Urgent Museum Notice

Après la tempête (After the Storm)

Close up of Après la tempête (After the Storm)

Large sculpture in white marble depicts a seated older woman cradling the body of a young boy whose limp body falls over her legs. The boy's legs are tangled in a fisherman's net while waves crash at the woman's feet.

Sarah Bernhardt, Après la tempête (After the Storm), ca. 1876; White marble, 29 1/2 x 24 x 23 in.; National Museum of Women in the Arts, Gift of Wallace and Wilhelmina Holladay

Après la tempête (After the Storm)
Sarah Bernhardt

Après la tempête (After the Storm) depicts a Breton peasant woman cradling the body of her grandson who had been caught in a fisherman’s nets. Sarah Bernhardt had seen this woman on the seashore and was moved by her story, which ended tragically with the death of the child. But in Bernhardt’s sculpture  the child’s right hand grips the woman’s garment, perhaps suggesting the possibility of a more hopeful ending.

The artist allegedly took anatomy lessons specifically to convey the intensity of the subject. Her ability to render textures from smooth skin to rough nets adds to the naturalism of the piece. Bernhardt’s arrangement of the figures suggests her knowledge of works, such as Michelangelo’s Pieta, in which the Virgin Mary supports the dead Christ on her lap.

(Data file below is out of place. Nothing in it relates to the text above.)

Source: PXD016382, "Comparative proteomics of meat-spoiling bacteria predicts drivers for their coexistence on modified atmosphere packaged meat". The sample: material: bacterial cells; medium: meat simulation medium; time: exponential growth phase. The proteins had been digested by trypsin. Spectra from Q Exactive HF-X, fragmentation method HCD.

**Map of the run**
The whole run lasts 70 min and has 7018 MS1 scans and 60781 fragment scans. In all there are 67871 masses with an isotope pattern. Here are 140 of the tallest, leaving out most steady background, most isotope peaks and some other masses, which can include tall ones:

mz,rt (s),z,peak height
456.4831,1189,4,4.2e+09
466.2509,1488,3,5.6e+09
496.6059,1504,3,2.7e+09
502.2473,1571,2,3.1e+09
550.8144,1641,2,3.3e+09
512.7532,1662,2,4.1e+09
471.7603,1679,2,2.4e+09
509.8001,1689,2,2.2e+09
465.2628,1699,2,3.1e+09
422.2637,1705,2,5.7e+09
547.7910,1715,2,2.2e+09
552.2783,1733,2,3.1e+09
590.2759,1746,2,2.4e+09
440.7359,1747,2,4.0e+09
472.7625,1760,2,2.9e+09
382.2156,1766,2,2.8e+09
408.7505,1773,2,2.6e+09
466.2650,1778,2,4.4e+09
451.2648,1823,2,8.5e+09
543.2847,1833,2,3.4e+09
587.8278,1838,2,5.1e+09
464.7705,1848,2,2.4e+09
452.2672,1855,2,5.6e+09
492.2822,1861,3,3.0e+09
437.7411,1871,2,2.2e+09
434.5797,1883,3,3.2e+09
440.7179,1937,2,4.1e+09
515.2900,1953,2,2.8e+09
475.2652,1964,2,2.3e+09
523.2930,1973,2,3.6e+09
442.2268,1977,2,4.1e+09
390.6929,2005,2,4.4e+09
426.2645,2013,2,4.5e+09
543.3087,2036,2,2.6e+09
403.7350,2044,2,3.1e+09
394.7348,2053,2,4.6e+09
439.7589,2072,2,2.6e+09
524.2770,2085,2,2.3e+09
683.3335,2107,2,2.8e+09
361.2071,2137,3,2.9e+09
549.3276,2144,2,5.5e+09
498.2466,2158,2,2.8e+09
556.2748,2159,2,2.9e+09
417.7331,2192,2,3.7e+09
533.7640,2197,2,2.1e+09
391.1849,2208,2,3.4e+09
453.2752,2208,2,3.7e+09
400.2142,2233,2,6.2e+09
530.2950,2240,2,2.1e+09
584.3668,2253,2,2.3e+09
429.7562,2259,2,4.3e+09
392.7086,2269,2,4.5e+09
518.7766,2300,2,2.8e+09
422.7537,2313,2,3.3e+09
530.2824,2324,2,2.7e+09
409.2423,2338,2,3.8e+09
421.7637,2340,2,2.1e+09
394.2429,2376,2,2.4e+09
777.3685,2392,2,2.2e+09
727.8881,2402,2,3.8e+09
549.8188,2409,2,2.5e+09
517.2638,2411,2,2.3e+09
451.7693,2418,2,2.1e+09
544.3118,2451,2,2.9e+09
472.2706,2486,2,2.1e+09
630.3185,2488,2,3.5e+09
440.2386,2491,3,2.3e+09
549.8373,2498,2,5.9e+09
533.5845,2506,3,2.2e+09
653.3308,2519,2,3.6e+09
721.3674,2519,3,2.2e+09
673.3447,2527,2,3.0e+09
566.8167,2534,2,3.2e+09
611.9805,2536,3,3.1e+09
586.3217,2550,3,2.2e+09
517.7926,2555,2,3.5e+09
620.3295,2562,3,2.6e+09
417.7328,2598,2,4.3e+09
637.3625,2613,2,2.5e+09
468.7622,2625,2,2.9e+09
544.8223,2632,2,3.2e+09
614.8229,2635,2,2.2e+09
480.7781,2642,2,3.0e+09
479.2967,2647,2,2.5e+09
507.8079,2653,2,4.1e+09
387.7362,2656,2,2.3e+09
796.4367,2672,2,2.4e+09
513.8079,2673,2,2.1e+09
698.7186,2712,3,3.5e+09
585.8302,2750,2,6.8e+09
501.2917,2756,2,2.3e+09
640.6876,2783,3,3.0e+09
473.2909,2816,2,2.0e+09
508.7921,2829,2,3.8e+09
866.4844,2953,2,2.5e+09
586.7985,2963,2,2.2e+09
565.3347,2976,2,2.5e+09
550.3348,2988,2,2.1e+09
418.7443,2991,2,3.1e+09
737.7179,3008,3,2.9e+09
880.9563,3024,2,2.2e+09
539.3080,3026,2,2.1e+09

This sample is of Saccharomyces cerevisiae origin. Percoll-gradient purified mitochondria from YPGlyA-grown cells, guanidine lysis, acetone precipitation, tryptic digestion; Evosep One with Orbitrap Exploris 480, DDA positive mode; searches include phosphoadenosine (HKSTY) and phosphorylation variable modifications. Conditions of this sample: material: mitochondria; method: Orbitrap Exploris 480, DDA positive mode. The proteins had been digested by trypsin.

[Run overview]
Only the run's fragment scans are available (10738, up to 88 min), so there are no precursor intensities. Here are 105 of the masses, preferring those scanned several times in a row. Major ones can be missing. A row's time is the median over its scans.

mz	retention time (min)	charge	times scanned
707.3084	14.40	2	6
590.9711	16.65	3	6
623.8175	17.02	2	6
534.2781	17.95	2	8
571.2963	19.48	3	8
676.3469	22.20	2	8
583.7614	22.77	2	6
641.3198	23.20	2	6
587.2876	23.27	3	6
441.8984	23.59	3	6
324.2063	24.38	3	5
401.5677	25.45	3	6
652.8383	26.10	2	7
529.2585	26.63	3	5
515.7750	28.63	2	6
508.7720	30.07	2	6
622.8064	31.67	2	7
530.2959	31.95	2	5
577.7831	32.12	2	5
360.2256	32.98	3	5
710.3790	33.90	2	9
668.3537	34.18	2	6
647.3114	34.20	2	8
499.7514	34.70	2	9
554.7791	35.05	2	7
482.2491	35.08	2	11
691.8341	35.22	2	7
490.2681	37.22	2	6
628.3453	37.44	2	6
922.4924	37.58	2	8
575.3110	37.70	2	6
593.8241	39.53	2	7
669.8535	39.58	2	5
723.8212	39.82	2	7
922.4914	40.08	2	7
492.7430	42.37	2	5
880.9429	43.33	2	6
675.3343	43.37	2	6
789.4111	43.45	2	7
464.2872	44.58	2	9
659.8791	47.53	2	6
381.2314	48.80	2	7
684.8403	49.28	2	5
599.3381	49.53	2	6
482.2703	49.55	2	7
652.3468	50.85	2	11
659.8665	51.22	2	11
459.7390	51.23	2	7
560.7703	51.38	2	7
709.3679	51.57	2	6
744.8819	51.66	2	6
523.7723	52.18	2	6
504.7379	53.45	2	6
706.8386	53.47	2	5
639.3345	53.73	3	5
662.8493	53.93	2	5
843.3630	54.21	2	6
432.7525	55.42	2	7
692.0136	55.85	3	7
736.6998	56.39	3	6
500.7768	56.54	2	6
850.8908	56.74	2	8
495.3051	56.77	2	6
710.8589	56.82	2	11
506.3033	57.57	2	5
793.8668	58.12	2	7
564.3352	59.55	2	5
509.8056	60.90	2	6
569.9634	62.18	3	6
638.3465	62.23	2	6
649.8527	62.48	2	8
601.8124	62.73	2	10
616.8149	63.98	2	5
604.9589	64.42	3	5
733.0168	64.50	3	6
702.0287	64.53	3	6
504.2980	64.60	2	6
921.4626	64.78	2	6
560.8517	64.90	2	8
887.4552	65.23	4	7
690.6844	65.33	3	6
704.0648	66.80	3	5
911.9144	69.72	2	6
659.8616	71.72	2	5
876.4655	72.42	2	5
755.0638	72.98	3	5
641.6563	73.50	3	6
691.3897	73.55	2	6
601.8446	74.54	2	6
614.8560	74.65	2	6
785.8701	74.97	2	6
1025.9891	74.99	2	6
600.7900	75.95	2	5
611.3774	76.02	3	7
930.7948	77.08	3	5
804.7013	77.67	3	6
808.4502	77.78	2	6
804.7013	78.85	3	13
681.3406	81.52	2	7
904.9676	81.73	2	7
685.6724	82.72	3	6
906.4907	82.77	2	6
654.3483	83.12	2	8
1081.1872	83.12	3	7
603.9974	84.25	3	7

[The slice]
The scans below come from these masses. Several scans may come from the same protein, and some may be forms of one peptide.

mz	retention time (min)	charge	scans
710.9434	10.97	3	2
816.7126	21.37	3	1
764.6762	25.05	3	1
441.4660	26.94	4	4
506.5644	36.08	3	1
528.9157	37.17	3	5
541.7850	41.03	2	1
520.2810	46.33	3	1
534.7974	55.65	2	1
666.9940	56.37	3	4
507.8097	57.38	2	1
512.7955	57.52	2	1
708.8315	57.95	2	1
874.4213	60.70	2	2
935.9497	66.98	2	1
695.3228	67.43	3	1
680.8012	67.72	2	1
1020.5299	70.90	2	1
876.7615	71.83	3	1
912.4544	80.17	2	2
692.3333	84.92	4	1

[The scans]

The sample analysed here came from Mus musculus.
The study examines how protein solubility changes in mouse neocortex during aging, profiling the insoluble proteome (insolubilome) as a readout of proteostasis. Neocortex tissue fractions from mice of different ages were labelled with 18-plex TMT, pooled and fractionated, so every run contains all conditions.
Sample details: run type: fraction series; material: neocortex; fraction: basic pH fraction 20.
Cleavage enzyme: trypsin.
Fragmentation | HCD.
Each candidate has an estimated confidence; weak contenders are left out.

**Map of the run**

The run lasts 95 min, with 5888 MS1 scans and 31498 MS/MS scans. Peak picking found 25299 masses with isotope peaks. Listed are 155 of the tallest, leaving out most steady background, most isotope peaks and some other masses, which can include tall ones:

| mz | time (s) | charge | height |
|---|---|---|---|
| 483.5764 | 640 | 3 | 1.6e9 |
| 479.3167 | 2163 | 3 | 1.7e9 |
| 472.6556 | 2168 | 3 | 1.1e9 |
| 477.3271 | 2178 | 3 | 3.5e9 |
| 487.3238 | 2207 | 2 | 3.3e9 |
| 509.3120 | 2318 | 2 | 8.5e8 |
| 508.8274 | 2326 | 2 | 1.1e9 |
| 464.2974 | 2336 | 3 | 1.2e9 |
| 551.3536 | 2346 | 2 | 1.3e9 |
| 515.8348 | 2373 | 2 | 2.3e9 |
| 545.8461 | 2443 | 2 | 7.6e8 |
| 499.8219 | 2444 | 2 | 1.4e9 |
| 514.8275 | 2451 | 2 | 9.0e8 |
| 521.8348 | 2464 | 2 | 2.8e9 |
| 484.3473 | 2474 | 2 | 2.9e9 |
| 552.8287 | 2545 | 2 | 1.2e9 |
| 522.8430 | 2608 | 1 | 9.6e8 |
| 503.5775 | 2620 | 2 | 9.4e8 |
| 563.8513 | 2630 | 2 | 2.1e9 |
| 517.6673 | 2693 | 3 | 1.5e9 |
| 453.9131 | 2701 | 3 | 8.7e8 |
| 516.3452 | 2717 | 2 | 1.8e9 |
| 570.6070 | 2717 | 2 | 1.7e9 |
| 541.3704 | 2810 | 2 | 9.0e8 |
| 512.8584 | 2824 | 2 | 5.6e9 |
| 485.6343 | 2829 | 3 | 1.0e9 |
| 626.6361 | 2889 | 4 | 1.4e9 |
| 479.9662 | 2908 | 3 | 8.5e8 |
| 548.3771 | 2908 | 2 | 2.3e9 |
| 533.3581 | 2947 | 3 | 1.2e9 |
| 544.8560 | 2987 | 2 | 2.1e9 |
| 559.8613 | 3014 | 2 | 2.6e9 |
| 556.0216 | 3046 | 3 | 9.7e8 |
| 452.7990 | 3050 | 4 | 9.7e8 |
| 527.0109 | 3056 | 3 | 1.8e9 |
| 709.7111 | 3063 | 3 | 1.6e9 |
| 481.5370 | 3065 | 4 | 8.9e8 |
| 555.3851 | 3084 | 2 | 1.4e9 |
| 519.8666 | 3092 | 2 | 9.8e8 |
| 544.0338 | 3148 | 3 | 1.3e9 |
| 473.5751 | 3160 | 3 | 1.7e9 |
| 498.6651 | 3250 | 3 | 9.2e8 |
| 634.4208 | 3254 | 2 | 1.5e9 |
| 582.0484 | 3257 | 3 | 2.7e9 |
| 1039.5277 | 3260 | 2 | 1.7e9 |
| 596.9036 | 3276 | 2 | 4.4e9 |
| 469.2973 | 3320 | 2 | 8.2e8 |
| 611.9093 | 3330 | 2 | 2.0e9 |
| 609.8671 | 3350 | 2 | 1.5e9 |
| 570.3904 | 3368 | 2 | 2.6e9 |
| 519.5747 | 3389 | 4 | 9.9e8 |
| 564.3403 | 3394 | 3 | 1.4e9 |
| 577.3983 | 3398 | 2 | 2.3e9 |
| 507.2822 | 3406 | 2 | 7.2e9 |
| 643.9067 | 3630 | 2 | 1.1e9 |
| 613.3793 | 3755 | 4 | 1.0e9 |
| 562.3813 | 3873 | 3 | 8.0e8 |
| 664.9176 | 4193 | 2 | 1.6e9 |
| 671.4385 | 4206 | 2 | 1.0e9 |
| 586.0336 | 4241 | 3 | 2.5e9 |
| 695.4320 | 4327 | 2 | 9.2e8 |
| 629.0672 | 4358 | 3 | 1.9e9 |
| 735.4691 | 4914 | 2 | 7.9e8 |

When the large original plaster cast for this work was exhibited at the Salon in 1876, it won a silver medal. Two years later, the artist sold the rights to reproduce Après la tempête to the dealer Henri Gambard, who appears to have commissioned very few duplicates. The sculpture in NMWA’s collection seems to be unique and may in fact be the one that was sold in the artist’s estate sale in 1923, as no other marble versions are documented.

Artwork Details

  • Artist

    Sarah Bernhardt
  • Title

    Après la tempête (After the Storm)
  • Date

    ca. 1876
  • Medium

    White marble
  • Dimensions

    29 1/2 x 24 x 23 in.
  • Donor Credit

    Gift of Wallace and Wilhelmina Holladay
  • On Display

    No